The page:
Getty Images Changes Watermark from Annoying Logo to Useful Shortlink

Wanting to shed its image of being “old media” and “old fashioned”, Getty Images has unveiled a new watermark that does away with the annoying logo in favor of short links. Rather than plaster the words “Getty Images” across the front of photos, the new watermark is actually useful: it provides a short link that directs viewers to the webpage for that particular image and also gives credit to the creator of the work. Inspired by the plaques found at exhibitions, the new watermark is offset to the side rather than smack dab in the middle.

In the sample photo shown above, titled “Ballerina with samurai sword slicing watermellon”, the shortlink is

Interestingly enough, Getty is also bringing the concept to the real world as well; photographs found in its galleries will also have the same “watermark” next to them in the form of plaques:

Here’s a short video introducing the new watermarks and going a little into the thought process behind them:

  • Oliver Lea

    Shame you can’t click links in images natively…

  • Carsten Schlipf

     The solution would have been to use QR code.

  • Per-BKWine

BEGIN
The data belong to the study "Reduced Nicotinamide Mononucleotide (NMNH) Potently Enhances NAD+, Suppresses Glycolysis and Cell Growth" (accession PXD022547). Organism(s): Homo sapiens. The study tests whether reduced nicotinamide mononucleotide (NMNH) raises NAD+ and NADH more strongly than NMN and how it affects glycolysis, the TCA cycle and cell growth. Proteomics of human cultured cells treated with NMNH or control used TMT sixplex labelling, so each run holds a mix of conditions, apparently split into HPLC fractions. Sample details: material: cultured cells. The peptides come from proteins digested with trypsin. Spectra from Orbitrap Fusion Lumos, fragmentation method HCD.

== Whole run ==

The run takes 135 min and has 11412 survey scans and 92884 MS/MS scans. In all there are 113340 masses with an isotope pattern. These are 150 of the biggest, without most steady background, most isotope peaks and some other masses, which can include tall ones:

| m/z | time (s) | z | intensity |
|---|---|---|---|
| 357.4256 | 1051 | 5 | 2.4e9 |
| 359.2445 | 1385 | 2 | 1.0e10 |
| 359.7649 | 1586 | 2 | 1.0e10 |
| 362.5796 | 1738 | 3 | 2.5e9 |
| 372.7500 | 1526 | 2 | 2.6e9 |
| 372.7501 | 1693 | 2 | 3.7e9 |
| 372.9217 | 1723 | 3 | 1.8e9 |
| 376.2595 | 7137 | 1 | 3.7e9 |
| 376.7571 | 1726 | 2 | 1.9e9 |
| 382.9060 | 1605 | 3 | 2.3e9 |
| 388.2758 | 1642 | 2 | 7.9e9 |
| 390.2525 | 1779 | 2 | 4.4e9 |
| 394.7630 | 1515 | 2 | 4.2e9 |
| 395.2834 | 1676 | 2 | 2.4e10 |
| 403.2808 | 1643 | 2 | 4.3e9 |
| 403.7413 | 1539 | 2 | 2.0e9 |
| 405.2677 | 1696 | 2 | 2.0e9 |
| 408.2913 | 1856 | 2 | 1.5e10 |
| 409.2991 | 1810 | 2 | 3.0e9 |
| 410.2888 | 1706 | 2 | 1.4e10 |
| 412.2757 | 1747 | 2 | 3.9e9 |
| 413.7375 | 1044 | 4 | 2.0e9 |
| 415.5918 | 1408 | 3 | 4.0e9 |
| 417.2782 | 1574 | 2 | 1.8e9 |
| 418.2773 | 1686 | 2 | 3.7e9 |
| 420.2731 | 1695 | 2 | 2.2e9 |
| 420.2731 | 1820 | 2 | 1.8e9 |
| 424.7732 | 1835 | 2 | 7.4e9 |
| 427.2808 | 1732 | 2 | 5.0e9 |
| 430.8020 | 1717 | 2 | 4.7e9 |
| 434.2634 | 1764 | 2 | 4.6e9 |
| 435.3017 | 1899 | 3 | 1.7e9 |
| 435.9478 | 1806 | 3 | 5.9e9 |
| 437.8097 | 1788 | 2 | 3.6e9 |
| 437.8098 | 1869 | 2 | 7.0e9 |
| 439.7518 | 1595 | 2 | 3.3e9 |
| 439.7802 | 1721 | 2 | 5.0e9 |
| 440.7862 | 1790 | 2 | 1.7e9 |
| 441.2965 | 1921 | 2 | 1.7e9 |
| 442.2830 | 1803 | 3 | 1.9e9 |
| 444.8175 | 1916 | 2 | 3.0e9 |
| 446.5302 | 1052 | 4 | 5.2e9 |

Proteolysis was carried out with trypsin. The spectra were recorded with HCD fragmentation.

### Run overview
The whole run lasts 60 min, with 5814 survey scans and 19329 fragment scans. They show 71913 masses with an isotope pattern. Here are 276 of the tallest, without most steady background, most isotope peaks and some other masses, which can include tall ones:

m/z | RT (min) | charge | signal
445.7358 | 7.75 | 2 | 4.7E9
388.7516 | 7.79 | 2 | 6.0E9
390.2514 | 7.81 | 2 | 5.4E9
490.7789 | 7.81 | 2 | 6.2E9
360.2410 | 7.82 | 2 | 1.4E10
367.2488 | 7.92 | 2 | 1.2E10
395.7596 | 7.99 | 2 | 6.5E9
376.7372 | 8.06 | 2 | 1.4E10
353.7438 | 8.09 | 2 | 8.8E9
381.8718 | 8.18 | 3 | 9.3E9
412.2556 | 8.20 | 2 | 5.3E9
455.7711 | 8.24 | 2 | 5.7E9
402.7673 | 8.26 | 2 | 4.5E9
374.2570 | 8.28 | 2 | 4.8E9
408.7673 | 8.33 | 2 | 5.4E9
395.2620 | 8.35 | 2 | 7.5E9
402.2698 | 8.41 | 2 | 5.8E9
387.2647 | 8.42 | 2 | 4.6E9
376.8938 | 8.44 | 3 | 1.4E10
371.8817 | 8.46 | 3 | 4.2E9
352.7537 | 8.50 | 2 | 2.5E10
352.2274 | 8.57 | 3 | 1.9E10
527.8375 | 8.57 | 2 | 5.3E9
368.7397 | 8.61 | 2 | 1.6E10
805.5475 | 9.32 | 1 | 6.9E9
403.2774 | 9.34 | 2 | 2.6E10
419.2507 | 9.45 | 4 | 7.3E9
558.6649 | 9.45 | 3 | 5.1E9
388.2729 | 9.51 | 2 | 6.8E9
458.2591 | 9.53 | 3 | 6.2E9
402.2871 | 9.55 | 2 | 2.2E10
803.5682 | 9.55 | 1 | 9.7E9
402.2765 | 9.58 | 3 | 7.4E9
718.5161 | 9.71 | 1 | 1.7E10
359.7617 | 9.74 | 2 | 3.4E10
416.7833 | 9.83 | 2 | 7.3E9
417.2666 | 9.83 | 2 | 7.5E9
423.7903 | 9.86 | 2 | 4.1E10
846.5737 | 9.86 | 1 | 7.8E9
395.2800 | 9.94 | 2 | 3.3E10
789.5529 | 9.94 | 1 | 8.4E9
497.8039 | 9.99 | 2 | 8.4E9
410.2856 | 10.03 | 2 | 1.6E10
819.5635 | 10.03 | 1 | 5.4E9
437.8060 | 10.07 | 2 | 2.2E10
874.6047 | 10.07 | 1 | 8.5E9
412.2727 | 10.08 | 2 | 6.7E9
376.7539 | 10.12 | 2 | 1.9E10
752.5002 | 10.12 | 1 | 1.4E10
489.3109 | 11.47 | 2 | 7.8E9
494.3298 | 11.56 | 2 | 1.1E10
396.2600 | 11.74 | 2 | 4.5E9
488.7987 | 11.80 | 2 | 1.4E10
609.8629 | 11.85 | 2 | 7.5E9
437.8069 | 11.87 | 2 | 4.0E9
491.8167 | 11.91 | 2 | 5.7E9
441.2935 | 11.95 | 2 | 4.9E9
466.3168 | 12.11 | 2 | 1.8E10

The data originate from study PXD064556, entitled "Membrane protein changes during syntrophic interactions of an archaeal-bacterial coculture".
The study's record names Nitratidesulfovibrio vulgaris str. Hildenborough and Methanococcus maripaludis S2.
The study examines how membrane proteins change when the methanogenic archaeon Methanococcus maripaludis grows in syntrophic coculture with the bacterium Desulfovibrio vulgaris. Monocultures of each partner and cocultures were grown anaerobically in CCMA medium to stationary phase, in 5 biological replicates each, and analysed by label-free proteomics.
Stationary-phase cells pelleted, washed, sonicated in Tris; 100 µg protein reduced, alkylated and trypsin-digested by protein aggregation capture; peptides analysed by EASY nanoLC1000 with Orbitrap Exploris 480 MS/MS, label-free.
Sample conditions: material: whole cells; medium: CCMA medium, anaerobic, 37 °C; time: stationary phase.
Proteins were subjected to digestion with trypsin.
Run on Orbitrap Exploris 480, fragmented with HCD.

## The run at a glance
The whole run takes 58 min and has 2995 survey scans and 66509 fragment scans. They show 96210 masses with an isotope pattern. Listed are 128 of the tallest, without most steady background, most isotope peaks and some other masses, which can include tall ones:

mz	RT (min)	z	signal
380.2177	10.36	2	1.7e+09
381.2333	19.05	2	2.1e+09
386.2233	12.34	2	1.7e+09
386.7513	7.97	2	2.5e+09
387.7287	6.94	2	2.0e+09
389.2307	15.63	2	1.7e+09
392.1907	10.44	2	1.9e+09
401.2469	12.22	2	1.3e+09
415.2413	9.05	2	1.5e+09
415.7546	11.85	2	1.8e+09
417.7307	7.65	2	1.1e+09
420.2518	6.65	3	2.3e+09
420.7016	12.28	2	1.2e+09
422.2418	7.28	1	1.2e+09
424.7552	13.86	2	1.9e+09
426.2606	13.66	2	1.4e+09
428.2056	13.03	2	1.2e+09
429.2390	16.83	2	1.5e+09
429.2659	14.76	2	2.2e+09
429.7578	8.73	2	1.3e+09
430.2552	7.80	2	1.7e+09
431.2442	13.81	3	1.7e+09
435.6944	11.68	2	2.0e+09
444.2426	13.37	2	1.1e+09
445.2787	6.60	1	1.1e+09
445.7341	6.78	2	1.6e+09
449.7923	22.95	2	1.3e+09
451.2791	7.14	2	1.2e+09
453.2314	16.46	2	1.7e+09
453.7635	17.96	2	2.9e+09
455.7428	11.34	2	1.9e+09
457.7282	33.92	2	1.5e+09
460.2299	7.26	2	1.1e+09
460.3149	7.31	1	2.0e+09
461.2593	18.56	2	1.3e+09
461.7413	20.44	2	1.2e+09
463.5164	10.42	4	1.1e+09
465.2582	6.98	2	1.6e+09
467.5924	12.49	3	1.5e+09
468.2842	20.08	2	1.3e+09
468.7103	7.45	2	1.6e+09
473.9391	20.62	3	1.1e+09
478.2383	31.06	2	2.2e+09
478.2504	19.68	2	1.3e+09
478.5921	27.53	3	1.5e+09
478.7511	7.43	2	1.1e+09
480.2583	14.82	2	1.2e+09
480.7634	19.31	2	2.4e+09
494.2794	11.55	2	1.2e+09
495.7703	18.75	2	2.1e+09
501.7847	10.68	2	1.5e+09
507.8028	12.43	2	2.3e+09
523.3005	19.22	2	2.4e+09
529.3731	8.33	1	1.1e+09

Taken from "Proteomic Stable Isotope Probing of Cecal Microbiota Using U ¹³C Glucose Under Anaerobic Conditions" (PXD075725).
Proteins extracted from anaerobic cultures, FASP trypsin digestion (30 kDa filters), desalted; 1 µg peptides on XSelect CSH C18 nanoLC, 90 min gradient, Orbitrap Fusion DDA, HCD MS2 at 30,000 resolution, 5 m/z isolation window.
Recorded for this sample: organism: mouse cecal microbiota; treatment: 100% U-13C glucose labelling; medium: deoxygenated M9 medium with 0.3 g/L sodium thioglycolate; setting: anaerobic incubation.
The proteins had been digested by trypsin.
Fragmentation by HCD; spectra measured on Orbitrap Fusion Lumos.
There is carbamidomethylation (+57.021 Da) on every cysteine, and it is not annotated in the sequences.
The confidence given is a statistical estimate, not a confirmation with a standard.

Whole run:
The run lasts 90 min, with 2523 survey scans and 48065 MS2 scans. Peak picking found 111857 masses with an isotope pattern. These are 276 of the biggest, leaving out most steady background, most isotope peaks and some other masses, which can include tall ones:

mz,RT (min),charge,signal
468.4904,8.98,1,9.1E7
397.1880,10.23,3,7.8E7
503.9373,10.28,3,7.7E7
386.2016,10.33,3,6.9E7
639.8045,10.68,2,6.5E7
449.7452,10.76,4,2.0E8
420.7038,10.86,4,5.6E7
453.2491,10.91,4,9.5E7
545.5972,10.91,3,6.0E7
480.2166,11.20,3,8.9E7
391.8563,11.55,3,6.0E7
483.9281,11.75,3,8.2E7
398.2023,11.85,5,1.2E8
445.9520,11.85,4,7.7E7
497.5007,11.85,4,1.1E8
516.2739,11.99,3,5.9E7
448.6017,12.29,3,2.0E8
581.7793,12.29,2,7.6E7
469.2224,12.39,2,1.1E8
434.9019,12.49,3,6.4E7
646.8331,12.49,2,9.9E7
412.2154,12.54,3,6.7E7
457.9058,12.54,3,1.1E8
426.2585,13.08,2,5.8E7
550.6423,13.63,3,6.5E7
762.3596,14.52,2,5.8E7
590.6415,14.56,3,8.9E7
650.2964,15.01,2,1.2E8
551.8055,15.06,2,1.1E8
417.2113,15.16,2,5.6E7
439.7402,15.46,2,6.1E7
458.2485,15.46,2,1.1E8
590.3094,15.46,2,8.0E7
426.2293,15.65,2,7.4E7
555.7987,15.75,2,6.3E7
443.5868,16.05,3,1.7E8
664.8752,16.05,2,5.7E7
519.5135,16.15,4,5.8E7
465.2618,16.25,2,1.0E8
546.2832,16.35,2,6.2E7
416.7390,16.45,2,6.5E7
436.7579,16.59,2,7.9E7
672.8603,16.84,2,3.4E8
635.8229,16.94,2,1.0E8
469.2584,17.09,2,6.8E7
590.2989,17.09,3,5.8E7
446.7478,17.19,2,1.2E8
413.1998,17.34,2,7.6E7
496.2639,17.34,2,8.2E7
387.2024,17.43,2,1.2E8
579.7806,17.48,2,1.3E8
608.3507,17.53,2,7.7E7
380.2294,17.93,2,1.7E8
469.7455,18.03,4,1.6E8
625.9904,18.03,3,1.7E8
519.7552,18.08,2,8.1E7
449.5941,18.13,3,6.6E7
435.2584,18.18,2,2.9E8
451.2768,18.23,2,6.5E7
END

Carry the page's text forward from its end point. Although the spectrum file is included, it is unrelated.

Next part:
I think it is cleverly done. I’m glad to see that you have been able to illustrate your article with a sample showing the difference! And showing the details of the watermark.

    I too wrote an article on the new watermark (, and contacted the creators of the watermark (RG/A London) to ask if I could use a sample to illustrate the article.

    Unfortunatley the person in charge at the comms company RG/A London, who designed it, never bother to respond to my question.

    Perhaps he thought that I could just grab one online if I wanted one instead of asking.

    Good way of encouraging online image pilfering.

  • Per-BKWine

     That should be R/GA London of course.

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  • QT Luong
  • Attila Volgyi

    I think short link is MUCH better. QR code would require a device to read. OK smartphones can do it but you still need to use some external hardware to decode it.
    The 6-10 digit short URL can be easily copied without any help and is not an obstacle. You can also spell it into a phone if you have to tell to a picture editor on the line which photo to use. I think it is the best method they choose.

    …however I’m courious how many sites will start using photos that have cropped out parts of these information. As the credit and link is a small part of the pic it is not really a protection.

    I’ve used many kinds of watermarks and many of them were overlaid by other watermark or simply cut off the pic that stayed still useful and cheaper than buying them.

  • Ramap

    hi, did you have to buy a licence from Getty Images for these watermarked images before publishing them? Or are these considered fair use?